K.A. Nilakanta Sastri
|Date of death||15 June 1975|
|Date of birth||12 August 1892|
|Birth place||Kalidaikurichi, Tirunelveli, British India|
South Indian history has often been caught up in doldrums owing to political rifts and academic uncertainty, and few scholars have over the years shown the will to bring out a comprehensive and truthful history of this region. Perhaps the tallest among such luminaries is KA Nilakanta Sastri, whose scholarship and provenance is admired even decades after his works got published. Scholars from across ideological and historiographical spectrums acknowledge the sheer volume of work accomplished by Professor Shastri in his career, and his contributions still carry a lot of heft in modern academia.
Born on August 12, 1892 into a Telugu Niyogi family in the Tirunelveli district, Sastri pursued History from Hindu College, Tirunelveli. Later, secured an MA degree from the renowned Madras Christian College in 1913.
From 1913 to 1918, he worked as a lecturer in the Hindu College, Tirunelveli. After a brief two-year stint as History professor in the newly-inaugurated Banaras Hindu University (BHU), he was appointed as Principal of Meenakshi College, Chidambaram. From 1929 to 1947, Sastri served the University of Madras as a Professor in Ancient Indian History and archaeology. Through the span of these two decades, Sastri’s scholarship fetched him worldly acclaim. He became a veritable colossus in the study of South Indian history, and his reputation only enhanced after his retirement from the University of Madras. He served as Professor of Indology in the University of Mysore from 1948 to 1956, and in 1953 was also invited to visit Malaya to oversee the development of the Department of Indian studies in the University of Malaya. In 1959, he was a Visiting Professor in the University of Chicago, USA. Taking note of his prolific contributions towards Indian history writing, Professor Sastri was awarded the prestigious Padma Bhushan in 1958.
Sastri wrote as many as 150 research papers and 22 books. He nurtured a deep interest in South Indian political history, and wrote extensively on the cultural ties between South India and South-east nations. In fact, he passed away in 1975 as an Honorary member of the Malaysian Branch of the Royal Asiatic Society.[ref]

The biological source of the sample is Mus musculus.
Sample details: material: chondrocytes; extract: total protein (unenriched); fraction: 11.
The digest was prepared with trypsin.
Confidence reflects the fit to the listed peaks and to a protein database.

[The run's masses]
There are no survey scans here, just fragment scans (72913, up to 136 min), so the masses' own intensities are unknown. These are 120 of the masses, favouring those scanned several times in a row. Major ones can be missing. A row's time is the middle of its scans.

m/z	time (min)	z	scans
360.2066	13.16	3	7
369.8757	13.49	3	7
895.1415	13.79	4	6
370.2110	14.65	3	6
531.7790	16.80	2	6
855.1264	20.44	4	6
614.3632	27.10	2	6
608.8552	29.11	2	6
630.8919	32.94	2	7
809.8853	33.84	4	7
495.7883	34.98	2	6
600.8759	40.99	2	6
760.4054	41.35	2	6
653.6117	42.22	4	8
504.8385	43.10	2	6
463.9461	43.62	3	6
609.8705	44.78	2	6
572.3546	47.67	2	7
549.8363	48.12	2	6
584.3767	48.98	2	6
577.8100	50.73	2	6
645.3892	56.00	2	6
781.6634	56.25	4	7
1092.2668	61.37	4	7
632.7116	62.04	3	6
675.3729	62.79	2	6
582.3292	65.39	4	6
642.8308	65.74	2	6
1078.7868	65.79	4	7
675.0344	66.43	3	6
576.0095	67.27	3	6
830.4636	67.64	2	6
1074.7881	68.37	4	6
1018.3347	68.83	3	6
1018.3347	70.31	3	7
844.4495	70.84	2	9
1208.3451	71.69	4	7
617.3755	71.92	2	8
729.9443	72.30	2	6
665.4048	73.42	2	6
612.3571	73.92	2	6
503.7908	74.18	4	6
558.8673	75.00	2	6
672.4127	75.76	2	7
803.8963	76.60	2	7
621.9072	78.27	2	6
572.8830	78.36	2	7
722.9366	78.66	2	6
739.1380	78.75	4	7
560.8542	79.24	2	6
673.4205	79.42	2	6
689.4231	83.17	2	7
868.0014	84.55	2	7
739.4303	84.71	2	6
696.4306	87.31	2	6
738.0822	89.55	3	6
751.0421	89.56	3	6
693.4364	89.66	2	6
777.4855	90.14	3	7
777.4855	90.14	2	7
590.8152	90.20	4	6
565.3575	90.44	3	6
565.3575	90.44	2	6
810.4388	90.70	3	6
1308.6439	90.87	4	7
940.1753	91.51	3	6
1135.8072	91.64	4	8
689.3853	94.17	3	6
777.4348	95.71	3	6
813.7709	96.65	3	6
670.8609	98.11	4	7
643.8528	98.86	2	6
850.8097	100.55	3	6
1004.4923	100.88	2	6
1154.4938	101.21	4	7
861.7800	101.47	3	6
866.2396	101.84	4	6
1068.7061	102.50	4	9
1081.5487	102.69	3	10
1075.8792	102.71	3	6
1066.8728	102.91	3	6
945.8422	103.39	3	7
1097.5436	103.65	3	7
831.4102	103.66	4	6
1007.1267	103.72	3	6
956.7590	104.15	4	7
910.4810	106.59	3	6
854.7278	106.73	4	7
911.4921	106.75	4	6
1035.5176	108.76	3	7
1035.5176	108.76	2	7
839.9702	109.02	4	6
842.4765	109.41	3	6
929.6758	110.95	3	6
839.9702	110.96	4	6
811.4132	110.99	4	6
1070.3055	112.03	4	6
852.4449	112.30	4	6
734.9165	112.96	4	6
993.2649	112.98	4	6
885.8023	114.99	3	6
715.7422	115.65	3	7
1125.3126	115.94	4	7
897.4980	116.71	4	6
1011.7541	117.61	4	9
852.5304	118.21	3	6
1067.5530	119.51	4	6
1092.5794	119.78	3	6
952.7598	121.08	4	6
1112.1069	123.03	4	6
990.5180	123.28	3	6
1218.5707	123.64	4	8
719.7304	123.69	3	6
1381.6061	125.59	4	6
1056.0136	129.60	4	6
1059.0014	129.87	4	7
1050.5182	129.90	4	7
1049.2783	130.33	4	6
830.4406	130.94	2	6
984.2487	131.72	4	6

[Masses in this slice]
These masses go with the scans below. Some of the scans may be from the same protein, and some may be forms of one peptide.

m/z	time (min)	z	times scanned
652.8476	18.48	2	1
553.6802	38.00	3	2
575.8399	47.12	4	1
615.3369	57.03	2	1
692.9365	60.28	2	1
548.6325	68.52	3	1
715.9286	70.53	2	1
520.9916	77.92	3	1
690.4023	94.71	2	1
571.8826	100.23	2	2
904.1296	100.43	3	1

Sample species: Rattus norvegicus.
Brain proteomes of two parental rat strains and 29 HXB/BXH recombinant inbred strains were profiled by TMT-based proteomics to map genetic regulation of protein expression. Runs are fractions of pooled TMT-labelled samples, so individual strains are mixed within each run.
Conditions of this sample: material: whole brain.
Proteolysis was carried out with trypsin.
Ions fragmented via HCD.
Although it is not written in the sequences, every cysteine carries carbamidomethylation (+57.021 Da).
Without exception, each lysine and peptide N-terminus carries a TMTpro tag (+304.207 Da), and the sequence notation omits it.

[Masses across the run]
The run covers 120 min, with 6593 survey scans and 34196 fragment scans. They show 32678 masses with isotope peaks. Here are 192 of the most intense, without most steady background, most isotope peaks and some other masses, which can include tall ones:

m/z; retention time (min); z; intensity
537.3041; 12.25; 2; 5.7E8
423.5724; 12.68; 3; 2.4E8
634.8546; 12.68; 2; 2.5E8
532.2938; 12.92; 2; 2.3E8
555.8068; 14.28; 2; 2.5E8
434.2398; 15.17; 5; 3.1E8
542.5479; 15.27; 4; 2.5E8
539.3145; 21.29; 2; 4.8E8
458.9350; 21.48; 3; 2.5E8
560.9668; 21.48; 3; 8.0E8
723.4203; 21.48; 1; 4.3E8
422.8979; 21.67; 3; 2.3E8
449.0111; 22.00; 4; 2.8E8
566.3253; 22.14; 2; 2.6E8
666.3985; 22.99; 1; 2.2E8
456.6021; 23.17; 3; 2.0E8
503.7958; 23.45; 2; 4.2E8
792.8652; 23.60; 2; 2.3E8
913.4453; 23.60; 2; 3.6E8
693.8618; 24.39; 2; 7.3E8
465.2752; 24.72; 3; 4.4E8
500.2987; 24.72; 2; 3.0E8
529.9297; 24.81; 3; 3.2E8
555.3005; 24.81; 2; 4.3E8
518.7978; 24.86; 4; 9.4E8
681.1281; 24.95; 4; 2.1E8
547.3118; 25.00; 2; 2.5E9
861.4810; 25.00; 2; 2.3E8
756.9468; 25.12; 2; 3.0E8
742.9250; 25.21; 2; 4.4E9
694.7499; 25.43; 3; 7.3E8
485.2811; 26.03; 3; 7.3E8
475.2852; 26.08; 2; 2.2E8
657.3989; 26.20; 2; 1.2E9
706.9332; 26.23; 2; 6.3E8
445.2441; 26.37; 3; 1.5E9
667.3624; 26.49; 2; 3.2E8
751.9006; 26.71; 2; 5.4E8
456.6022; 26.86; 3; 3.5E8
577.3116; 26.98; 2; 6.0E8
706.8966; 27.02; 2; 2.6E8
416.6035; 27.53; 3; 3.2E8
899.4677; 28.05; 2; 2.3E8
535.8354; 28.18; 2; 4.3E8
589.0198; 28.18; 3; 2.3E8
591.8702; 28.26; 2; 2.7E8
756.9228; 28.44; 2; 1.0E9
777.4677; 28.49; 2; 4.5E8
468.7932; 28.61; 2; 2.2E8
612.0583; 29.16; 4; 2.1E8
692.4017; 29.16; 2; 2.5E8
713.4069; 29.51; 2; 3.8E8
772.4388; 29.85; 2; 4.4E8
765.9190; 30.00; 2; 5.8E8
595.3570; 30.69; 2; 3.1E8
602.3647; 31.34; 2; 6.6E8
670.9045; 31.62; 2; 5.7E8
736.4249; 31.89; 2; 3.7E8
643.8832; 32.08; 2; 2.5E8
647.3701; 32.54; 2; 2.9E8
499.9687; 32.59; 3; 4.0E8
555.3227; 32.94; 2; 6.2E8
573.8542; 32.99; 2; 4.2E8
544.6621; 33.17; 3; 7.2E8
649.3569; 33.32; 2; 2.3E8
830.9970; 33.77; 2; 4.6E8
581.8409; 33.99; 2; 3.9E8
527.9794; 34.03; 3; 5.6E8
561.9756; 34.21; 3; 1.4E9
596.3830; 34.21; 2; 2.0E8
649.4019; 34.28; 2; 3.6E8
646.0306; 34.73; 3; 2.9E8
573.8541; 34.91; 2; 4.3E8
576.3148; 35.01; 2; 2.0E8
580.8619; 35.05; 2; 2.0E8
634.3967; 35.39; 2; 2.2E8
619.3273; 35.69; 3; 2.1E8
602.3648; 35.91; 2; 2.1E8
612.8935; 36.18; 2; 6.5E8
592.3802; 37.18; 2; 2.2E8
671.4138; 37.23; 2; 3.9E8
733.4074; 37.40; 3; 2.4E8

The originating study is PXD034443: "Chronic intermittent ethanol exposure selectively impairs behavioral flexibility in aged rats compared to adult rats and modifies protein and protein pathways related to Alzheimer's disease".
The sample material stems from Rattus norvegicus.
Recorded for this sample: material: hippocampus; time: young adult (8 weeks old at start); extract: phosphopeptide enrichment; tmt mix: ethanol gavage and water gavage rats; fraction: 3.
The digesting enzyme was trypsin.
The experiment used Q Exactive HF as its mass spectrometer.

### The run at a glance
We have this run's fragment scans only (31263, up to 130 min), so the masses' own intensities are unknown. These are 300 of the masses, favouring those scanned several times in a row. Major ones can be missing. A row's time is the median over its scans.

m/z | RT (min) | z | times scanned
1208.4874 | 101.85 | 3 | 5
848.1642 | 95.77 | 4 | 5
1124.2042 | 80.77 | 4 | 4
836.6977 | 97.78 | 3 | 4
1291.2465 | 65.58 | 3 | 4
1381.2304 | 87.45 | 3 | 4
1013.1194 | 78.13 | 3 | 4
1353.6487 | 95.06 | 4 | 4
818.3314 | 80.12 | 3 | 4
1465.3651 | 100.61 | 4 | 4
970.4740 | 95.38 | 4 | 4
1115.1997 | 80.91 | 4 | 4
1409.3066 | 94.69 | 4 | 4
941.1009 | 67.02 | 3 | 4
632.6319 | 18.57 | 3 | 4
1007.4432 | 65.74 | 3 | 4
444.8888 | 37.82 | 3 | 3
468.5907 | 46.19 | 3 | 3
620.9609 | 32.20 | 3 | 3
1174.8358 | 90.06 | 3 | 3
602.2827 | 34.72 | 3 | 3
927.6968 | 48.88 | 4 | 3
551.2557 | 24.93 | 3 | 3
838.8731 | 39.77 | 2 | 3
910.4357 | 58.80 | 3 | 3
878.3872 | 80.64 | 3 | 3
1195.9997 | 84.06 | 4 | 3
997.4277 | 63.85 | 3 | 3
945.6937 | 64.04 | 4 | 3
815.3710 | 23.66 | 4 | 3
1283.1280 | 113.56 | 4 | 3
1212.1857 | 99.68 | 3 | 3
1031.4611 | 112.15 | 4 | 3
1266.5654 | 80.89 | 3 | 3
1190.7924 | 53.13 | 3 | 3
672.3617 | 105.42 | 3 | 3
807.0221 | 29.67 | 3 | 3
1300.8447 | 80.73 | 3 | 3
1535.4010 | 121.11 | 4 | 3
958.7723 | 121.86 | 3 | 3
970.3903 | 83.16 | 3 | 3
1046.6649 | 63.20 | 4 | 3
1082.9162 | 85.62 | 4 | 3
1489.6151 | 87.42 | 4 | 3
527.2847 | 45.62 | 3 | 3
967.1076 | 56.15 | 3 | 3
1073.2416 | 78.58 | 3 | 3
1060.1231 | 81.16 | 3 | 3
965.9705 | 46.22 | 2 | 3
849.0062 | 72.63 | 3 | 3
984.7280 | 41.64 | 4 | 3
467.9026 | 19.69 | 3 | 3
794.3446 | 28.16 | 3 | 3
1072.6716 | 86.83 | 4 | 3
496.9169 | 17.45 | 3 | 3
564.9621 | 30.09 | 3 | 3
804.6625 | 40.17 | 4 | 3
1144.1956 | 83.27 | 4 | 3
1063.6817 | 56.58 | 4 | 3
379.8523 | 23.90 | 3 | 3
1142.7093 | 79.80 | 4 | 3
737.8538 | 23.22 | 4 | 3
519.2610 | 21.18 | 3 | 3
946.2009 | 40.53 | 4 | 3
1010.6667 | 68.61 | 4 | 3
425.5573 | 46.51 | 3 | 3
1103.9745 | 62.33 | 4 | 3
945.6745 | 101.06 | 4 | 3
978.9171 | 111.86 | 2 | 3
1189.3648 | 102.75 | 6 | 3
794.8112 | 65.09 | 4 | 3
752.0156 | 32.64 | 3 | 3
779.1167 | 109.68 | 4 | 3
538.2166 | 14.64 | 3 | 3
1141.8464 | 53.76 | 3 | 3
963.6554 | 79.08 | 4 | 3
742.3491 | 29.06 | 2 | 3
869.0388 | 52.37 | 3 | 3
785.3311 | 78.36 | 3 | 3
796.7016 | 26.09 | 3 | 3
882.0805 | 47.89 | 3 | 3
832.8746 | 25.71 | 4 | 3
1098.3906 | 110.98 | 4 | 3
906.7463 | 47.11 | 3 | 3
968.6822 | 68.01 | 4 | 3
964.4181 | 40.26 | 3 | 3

Professor Shastri’s academic contributions need to be located in the political context in which he operated. South India, in the early decades of the twentieth was witnessed significant political developments that shape the contemporary situation in the region as well. In the 19th century, British writers like F.W. Ellis and Bishop Robert Caldwell wrote essays constructing a folk identity for non-Brahmans, projecting them as inheritors of a ‘buried Dravidian culture’. Fault-lines between Brahmins and non-Brahmins only deepened with the onset of the 20th century. With the national movement stirring up the populace, a parallel movement exhorting an indigenous Tamil identity gained currency in South India.
With EV Ramaswamy Naicker exiting the Congress in 1925 and initiating the self-respect movement, divisions had reached a crescendo. One decisive factor underpinning these ruptures was (and continues to be) a skewed perspective of history highlighting Tamil culture as entirely indigenous, having no connections whatsoever with North Indian (Brahmanical) culture. Professors like Shastri courageously combated such divisive theories, and brought the numerous connections between South Indian and North Indian cultures.
Not that Sastri was not swayed by political compulsions. In the early stages of his career, Sastri- echoing the general impulse of his times- argued for a distinct Tamil culture. However, he later significantly diluted his statement, claiming that the most striking feature of the Sangam Age was its ‘composite quality’ which was the ‘result of two originally distinct cultures, best described as Aryan and Dravidian’. By the 1940s, he further asserted that ‘Sanskrit is the pivot of our whole culture, and Tamil is no exception to the rule’. This way, he resolutely stood his ground inspite of the political situation that shrouded his career.[ref]
Nilakanta Shastri, despite setting such lofty standards of scholarship, had his own limitations. His identity as a Brahmin may have shaped his historical outlook, bringing an element of bias into his academic works. Noboru Karashima notes that 'as a Brahmin, his inclination was to emphasise the role of North Indian and Sanskrit culture in the development of South Indian society'. [ref]